But it is also the beginning of a new sense of the term “border”. It’s not a just a line of separation, but also a point of contact. The border becomes at the same time a point of dissociation and of union, a conflict point where identities are re-negotiatedv. This is how artists like Santiago Sierra in Submission or Antoni Muntadas in Fear/Miedo have seen the subject of borders, and also other artists that don’t appear on this book, as Krzysztof Wodiczko, with The Tijuana Projection –three projects that share a reflection about the Mexican border as a point of union, separation and conflict.
Wodiczko, The Tijuana Projection
Because in the contemporary context, the context of Globalization discourses -the Meta-narrative of our time- the supposed disappearance of the borders of the National State and the opening to the multicultural collides with the hardening of protectionist measures of “northern” states. A conflict that is also present in Europe at the Strait of Gibraltar as a natural and cultural border -and present also in many artistic projects.
It is just here where we can introduce the concept of “bridge”. Bridges are structures of union between two points; elements that allow us to go through the borders. They can be physical, material, but also metaphorical. And this is the scope that artistic practices can be achieved -as it’s shown in this book. In this way, The Journey of Bamba –the shocking tale of a senegalian immigrant’s experience that arrives to Spain, collected by Josep-María Martín – intends to be a bridge between two very different cultural experiences. I’d also like to point out the Thomas Hischhorn’s Ur-Collage, that link images from the world of fashion with atrocious images from military conflicts. This linked images establish a bridge -that is primarily visual- but that entails a great political and ideological charge around the own borders of reality.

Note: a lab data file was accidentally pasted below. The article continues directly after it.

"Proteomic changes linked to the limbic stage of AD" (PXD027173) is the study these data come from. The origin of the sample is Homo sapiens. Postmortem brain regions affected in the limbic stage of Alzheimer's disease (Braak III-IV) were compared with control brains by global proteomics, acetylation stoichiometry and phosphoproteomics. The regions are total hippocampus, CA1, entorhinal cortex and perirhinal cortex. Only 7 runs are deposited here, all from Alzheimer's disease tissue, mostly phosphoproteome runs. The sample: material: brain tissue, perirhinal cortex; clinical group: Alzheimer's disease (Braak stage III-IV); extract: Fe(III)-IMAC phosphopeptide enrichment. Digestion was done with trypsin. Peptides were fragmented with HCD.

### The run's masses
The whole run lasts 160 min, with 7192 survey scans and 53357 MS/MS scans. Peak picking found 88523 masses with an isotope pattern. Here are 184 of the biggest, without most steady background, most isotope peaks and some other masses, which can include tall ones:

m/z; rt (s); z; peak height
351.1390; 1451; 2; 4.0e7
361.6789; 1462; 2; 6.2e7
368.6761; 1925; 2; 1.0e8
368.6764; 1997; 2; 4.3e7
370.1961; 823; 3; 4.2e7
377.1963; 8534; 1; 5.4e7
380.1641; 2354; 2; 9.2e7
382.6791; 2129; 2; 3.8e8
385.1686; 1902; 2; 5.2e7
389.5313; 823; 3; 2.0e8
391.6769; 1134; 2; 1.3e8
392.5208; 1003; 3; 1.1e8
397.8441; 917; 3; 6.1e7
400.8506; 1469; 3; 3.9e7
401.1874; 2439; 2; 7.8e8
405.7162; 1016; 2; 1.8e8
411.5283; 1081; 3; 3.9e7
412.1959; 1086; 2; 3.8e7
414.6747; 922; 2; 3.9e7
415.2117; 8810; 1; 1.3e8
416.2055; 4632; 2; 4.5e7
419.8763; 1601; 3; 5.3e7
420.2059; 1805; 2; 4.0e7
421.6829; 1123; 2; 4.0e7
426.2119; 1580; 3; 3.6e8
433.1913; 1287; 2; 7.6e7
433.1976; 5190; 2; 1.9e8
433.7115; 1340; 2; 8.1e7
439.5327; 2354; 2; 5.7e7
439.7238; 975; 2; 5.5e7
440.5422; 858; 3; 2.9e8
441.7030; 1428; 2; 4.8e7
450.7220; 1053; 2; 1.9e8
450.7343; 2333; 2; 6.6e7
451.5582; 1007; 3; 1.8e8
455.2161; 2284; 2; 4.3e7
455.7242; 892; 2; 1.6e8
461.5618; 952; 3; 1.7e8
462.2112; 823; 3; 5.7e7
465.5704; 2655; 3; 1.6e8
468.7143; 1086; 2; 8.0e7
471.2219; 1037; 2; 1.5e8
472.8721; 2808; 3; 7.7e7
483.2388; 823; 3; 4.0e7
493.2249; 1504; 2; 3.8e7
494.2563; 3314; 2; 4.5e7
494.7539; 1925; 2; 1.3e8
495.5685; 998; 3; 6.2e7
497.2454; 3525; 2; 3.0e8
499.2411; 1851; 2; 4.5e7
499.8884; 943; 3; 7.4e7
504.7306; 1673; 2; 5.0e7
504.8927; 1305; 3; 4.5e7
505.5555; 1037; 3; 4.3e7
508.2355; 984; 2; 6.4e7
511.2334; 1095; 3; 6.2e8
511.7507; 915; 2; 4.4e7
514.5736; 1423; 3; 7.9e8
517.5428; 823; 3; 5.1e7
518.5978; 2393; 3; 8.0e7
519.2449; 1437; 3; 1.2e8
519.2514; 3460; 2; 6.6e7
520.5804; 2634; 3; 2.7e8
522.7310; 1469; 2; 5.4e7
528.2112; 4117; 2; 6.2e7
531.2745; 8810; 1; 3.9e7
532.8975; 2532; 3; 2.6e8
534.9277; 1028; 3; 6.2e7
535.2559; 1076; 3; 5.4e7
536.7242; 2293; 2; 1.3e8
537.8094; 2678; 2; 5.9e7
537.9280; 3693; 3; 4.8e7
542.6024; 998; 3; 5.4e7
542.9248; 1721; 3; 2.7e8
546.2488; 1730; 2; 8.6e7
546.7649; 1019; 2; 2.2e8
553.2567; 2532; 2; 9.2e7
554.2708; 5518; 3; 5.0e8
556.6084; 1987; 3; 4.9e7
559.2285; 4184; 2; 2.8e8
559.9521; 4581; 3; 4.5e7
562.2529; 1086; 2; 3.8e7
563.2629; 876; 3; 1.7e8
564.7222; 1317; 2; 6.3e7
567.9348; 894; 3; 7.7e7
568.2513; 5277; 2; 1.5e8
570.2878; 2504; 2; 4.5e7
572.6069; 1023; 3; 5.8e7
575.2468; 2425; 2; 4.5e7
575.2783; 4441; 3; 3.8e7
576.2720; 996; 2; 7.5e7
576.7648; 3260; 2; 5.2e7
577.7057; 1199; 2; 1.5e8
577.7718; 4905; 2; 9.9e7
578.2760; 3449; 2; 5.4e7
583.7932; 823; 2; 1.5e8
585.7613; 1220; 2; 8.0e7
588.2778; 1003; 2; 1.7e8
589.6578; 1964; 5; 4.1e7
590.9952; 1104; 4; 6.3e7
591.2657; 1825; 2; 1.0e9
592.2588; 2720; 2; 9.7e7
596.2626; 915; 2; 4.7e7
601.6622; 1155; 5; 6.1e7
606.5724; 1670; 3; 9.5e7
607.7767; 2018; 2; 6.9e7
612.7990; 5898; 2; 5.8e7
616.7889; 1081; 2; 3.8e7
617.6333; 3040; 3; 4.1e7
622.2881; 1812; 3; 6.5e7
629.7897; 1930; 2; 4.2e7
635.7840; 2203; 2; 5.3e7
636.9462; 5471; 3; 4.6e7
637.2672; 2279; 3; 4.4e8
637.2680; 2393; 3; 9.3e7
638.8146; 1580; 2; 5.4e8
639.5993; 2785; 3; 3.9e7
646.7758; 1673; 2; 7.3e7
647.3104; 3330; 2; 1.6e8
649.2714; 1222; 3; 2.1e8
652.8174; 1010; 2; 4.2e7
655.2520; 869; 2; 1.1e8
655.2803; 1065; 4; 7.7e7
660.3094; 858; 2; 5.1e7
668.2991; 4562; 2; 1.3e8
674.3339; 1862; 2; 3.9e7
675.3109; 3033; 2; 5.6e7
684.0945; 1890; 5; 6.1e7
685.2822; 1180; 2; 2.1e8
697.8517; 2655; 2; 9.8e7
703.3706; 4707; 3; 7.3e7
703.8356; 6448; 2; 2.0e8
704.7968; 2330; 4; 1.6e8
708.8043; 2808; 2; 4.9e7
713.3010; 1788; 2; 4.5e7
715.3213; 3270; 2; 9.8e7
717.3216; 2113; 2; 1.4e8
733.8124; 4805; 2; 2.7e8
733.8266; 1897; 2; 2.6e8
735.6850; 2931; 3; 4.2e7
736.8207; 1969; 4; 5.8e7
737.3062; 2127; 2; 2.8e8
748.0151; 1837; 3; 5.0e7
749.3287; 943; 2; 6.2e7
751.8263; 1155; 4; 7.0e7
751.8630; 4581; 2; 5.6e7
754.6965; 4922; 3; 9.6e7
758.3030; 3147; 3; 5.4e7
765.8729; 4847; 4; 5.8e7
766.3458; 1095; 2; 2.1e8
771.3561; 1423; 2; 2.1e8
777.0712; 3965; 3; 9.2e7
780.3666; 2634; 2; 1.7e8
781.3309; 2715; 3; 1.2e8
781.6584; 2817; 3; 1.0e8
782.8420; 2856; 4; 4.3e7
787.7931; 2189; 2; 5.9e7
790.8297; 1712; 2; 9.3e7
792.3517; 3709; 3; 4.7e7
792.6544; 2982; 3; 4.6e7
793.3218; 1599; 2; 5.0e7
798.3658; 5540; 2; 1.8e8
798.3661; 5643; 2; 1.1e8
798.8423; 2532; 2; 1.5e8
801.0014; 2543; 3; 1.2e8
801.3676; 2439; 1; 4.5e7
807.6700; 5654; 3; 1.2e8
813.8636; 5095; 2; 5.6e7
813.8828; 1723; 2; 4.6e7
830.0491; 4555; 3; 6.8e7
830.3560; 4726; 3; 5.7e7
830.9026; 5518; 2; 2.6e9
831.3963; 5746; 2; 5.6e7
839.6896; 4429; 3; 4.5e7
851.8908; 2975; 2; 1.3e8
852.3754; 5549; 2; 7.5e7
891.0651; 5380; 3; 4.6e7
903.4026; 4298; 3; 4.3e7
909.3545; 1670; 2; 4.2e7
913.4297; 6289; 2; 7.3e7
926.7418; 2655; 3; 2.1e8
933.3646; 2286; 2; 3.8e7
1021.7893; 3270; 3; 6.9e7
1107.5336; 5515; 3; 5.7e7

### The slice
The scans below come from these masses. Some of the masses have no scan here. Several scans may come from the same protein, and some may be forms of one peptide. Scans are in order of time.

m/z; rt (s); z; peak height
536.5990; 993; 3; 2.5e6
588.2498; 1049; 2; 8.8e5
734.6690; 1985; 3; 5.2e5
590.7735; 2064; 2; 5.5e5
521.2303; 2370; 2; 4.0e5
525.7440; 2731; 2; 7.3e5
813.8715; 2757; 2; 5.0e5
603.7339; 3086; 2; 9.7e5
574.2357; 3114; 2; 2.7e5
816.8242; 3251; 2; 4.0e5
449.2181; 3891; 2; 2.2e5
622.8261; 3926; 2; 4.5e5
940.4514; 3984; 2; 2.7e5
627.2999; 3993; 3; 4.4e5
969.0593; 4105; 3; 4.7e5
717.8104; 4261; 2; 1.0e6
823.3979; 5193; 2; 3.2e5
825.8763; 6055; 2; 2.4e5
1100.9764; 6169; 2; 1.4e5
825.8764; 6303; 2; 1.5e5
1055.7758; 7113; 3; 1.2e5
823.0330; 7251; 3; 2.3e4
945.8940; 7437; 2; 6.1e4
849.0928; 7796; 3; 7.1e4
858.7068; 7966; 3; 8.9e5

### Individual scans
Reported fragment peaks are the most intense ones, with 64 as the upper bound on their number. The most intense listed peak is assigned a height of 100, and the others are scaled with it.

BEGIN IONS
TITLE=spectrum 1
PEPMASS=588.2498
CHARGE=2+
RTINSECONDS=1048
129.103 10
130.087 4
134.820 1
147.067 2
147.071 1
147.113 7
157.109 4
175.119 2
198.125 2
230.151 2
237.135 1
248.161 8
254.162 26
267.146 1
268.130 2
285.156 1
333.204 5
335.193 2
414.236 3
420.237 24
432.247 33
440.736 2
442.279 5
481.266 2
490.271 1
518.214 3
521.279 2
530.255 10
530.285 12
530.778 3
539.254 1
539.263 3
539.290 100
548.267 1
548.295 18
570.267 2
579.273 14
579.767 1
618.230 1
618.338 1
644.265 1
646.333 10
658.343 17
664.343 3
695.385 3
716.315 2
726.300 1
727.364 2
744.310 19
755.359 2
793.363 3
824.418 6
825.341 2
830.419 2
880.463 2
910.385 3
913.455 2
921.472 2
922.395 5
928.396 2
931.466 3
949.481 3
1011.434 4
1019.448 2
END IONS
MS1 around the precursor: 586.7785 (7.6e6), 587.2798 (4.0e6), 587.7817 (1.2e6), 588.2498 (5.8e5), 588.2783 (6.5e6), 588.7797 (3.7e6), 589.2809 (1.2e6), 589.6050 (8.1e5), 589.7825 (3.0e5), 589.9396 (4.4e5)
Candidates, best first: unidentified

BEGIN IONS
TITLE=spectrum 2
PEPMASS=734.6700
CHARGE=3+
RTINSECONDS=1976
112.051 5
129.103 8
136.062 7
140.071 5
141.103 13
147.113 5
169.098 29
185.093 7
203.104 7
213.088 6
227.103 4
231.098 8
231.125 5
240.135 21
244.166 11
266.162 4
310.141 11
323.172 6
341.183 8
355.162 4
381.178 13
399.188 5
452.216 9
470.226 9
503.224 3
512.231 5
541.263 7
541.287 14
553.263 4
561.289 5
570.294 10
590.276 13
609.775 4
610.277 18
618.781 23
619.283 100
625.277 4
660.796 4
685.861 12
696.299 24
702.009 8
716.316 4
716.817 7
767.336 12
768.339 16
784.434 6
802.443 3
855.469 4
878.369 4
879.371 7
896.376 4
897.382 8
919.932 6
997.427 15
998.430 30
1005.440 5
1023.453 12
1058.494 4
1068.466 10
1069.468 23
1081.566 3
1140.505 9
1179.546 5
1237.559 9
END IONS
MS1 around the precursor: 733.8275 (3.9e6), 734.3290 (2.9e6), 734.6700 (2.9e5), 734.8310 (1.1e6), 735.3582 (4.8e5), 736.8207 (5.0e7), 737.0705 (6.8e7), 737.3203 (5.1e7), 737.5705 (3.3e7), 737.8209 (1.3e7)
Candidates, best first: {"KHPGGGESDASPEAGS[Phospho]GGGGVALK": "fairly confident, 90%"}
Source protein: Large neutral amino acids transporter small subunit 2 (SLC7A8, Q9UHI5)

Thomas Hirschhorn, Ur-Collages
This makes me think that the fact of the existence of bridges -those kind of bridges that try to approach and overcome socio-cultural, political, ideological (and also formal within artistic language) borders- is just a symptom of the existence of gaps and borders. Then, bridges can be seen, not only as a union point, but as signs that underneath them exists a breaking-off, a gap. Bridges are, in any sense, marks of border. So, artistic practices alone can be a bridge and can construct bridges for dialogue and understanding -an approach to the “other” from an intercultural perspective. If this is true, logic tells us that we should go on constructing bridges until they won’t be necessary.
For the moment, it’s enough if bridges and borders -inner, geographical, imaginary, later and endless- are the basis to generate an open space for reflection about our socio-cultural, political and artistic context. And in this sense, Of Bridges and Borders occupies a unique multidimensional and trans-border space…
i DE VAJAY, Sigismond (Ed.), Of Bridges and Borders, Jrp-Ringier, 2009. Pág. 5.
ii Interview to Sigismond de Vajay in Neo2 Blog, December 3rd 2009, in http://www.neo2.es/blog/2009/12/of-bridges-borders/
iii Remembering Nicolas Negroponte, books still remain in atoms World and are not part of bits world.
iv VELASCO, Juan Carlos, El Multiculturalismo, ¿Una Nueva Ideología?, in ALCINA, J., CALÉS, M., (Ed.), Hacia una Nueva Ideología para el Siglo XXI, Akal, Madrid, 2000.
v We should think in oher related concepts as Nomadism, Archipelago and, in a cultural sense, in Multiculturalism and Interculturality.